We Know: How to Do A Wine Tasting
About Wine Tasting
Wine tasting is as much a ritual as it is a method for choosing an enjoyable wine. Veteran wine tasters recognize
the importance of following certain rules and taking precautions in order to assure the accurate evaluation of a wine.
Wine tasting can be fun for any participant, with the reward being a carefully and well-chosen bottle of wine. A wine
store or vineyard may host a wine tasting on a regular basis, but you can also hold a wine tasting in your own
The palate is more sensitive to taste than most people realize. For this reason, food can affect the perceived taste
of a wine, and individual foods can affect the taste differently. Even the leftover taste of a previous wine can affect
the taste of the next wine. Some eat plain French bread or unsalted water crackers to cleanse their palate between
wines. Bottled water should be available during the wine tasting.
Wine Tasting Steps
If you're doing this at home, or tasting several types of wines, you may wish to take notes as you go through the steps
(remember not to pour too much into the glass):
- Wine color: Hold the glass in front of a white background such as a tablecloth or napkin. This makes it easier
to see the true color which may reveal the age and health of the wine. White wines aren't actually white, and the more
color it has the more flavor it may contain. If it appears brownish, it may have expired. Red wines last longer than white
wines and some people believe reds are better with time. Red wines often lighten over time.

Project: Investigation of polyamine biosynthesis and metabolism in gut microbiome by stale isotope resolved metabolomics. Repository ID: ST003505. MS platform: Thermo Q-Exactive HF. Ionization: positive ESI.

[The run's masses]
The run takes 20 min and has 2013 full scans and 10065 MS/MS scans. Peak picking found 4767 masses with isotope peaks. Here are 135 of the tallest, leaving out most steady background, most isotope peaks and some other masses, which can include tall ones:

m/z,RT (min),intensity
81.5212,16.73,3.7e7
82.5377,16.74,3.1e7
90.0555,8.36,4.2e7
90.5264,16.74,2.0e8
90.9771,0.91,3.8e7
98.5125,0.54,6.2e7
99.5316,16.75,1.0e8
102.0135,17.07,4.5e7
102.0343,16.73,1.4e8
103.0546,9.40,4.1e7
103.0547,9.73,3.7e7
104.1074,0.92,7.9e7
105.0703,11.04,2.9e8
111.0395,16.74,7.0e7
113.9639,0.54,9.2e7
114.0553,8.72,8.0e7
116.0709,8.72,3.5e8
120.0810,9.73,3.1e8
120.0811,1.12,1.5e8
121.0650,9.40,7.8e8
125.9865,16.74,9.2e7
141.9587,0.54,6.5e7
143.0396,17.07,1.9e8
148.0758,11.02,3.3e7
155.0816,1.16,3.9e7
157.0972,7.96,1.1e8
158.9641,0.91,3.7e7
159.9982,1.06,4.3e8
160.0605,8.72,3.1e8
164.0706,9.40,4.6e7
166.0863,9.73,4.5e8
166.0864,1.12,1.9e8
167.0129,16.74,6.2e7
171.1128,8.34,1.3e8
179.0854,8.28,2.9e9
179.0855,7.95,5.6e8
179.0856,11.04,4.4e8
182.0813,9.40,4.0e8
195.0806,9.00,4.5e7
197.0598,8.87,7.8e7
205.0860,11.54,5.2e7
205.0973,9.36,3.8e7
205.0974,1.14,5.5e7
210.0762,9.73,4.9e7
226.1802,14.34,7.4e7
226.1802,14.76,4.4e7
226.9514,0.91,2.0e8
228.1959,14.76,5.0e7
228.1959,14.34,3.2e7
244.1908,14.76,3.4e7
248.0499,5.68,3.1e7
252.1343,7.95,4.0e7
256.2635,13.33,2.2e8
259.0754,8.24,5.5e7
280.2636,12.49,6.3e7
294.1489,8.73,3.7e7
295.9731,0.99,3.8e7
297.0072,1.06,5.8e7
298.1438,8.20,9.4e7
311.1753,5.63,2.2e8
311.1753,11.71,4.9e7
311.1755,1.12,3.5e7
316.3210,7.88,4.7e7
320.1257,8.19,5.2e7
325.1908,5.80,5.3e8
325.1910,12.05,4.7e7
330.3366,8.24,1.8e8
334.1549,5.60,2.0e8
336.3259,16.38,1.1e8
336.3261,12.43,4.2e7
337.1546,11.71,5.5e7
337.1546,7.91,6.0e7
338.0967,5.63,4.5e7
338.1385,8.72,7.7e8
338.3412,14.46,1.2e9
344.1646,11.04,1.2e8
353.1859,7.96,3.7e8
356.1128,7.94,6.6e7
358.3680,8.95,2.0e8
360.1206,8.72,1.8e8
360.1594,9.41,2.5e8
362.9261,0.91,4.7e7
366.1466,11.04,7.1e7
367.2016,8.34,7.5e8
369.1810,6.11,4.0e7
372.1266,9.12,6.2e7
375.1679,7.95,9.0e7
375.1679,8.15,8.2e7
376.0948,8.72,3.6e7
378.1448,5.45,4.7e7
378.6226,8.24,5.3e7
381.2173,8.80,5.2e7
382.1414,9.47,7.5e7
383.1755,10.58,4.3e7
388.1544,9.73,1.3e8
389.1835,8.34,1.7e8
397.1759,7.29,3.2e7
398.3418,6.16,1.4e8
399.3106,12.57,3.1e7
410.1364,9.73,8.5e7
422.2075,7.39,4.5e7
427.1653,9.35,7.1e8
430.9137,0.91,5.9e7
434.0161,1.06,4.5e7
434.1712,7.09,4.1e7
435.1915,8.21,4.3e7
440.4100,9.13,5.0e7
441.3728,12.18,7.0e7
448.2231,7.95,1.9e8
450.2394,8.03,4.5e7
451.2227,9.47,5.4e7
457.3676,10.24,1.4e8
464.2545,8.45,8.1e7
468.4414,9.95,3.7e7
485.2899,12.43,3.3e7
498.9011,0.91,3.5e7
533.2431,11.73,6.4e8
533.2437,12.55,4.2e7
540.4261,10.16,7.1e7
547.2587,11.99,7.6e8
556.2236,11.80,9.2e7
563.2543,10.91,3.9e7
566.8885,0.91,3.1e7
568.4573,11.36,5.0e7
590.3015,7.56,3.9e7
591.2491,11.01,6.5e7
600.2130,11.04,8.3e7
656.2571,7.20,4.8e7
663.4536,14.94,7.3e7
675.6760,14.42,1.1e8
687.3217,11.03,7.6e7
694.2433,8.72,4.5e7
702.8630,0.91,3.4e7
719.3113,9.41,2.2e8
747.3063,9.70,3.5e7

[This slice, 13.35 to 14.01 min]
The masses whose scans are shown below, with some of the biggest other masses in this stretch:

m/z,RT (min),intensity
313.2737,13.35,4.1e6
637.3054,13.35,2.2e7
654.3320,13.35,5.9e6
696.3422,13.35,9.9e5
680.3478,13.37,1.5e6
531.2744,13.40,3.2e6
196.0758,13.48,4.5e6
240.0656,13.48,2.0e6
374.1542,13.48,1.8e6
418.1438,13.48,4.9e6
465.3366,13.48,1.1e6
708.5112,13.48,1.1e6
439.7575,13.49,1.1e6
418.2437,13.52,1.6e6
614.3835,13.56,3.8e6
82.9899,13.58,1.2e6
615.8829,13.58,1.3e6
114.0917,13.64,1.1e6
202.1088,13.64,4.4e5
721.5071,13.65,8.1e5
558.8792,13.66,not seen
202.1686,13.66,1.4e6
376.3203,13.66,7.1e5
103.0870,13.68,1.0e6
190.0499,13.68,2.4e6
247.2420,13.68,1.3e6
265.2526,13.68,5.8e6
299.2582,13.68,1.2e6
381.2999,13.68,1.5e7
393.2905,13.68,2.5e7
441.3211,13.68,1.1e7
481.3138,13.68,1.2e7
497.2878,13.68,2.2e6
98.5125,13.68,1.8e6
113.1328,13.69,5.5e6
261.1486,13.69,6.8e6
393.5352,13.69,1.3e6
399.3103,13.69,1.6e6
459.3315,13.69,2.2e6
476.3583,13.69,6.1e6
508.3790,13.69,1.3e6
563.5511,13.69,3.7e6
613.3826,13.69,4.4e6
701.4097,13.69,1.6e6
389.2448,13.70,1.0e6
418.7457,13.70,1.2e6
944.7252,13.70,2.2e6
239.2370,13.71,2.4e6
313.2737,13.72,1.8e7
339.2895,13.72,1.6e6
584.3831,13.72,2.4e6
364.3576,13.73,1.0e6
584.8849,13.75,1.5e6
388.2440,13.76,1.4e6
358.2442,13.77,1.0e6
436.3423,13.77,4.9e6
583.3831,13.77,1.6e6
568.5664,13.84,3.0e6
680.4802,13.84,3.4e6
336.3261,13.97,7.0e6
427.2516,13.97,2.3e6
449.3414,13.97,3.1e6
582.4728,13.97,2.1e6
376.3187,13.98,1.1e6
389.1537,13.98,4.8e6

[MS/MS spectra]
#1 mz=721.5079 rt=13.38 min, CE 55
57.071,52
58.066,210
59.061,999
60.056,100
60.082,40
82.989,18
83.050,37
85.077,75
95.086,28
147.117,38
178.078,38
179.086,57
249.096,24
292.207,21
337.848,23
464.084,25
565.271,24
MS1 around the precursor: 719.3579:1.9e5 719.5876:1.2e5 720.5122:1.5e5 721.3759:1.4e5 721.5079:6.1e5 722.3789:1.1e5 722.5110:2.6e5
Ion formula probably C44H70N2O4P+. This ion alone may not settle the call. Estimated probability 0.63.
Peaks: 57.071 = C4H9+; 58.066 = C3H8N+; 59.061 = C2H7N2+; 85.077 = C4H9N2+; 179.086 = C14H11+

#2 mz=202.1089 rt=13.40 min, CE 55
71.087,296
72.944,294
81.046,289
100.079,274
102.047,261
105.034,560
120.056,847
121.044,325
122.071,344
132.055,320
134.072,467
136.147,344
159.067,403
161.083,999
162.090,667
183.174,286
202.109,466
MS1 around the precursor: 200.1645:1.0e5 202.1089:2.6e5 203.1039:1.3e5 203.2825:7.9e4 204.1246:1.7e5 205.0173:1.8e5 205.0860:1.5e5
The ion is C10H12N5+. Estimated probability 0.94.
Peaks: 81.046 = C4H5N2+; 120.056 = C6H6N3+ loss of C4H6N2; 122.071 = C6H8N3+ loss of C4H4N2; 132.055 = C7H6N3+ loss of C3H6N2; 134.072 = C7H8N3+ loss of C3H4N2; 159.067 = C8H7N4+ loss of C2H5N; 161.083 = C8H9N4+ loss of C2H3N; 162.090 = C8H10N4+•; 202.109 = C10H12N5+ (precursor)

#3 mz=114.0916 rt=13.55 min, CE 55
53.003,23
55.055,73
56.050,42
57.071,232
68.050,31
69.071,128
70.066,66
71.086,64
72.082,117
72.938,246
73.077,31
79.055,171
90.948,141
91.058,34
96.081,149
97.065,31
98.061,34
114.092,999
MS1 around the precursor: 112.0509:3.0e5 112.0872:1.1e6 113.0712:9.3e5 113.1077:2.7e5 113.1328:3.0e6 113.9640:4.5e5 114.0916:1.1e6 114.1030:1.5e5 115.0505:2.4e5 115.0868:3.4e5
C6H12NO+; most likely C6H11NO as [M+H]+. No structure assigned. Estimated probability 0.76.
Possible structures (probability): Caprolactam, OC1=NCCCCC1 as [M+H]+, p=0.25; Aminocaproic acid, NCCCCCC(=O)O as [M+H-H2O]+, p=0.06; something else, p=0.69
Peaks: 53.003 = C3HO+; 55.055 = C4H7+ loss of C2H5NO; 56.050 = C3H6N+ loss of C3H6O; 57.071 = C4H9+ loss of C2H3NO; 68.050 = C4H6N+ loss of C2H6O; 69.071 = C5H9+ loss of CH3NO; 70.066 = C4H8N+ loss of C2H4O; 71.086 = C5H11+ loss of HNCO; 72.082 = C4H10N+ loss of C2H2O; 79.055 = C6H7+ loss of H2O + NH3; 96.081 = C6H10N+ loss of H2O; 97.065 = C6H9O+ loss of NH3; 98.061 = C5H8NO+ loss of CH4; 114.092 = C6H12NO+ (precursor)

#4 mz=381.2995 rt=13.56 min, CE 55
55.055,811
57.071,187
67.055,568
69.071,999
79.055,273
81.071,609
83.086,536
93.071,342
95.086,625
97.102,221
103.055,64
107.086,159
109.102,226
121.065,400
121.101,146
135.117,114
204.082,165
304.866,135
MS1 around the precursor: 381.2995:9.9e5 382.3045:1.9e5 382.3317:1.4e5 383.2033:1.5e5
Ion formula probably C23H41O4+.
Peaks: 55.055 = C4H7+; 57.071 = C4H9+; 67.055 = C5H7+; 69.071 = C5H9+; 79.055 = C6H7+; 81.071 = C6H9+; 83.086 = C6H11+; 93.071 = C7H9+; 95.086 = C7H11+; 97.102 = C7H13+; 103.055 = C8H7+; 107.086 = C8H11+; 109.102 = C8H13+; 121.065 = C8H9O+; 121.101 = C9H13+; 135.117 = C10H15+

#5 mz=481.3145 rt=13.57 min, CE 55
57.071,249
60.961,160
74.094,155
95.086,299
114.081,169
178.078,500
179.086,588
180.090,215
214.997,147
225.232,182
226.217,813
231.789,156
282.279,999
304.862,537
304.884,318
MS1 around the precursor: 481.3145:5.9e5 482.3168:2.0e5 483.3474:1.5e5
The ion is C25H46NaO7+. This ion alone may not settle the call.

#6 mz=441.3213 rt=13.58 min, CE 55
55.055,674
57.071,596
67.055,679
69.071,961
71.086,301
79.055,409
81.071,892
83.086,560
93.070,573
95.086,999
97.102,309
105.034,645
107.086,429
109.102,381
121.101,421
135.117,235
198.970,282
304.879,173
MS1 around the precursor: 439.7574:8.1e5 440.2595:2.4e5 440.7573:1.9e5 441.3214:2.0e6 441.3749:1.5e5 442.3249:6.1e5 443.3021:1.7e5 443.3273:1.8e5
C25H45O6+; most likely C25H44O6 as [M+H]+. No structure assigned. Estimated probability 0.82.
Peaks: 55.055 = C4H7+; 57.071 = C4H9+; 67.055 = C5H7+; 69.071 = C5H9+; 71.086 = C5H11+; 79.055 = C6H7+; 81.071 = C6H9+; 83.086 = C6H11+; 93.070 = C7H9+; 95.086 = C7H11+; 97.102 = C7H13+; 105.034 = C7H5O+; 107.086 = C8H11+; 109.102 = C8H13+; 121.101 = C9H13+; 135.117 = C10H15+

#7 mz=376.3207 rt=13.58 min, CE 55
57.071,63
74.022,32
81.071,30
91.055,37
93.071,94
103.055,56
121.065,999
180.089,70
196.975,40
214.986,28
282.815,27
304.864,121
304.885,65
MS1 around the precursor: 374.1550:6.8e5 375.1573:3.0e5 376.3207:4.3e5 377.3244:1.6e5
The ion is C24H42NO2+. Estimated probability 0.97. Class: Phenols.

- Swirl to inspect the legs: Gently swirl the wine in the glass. Just as the amount of milk trace left on the side
of a container depends on whether it's low fat, regular, or fat free (which doesn't leave a trace), the same is true of wine
though it's not dependent on fat content. The wine trace or drips that form are called legs and the amount or thickness of
the legs is dependent on the alcohol content. A high alcohol content has stronger, more pronounced legs. Generally speaking,
the stronger the legs, the less delicate or sweet the taste is.
- Aroma: Swirling aerates and unlocks the wine's scent. The aroma is also known as the nose or bouquet. Some
prefer to take one big whiff, others take smaller whiffs and form an impression that way. It may smell fruity, it may
smell like oak, or it could have another association for you.
- Taste: Take a sip but don't swallow for awhile. As with the scent, you want to absorb the impression of the wine's
taste. Hit all the taste buds by gently moving it around in your mouth. Try to develop a first impression, a general taste,
and then an aftertaste. Is it acidic, sweet, bitter?
- Body: The overall affect of the wine in your mouth. Did it explode or did it make no impression at all?
- The finish line: What sort of impression did the wine leave afterward? Did you experience an unpleasant aftertaste,
or did it leave you wanting more?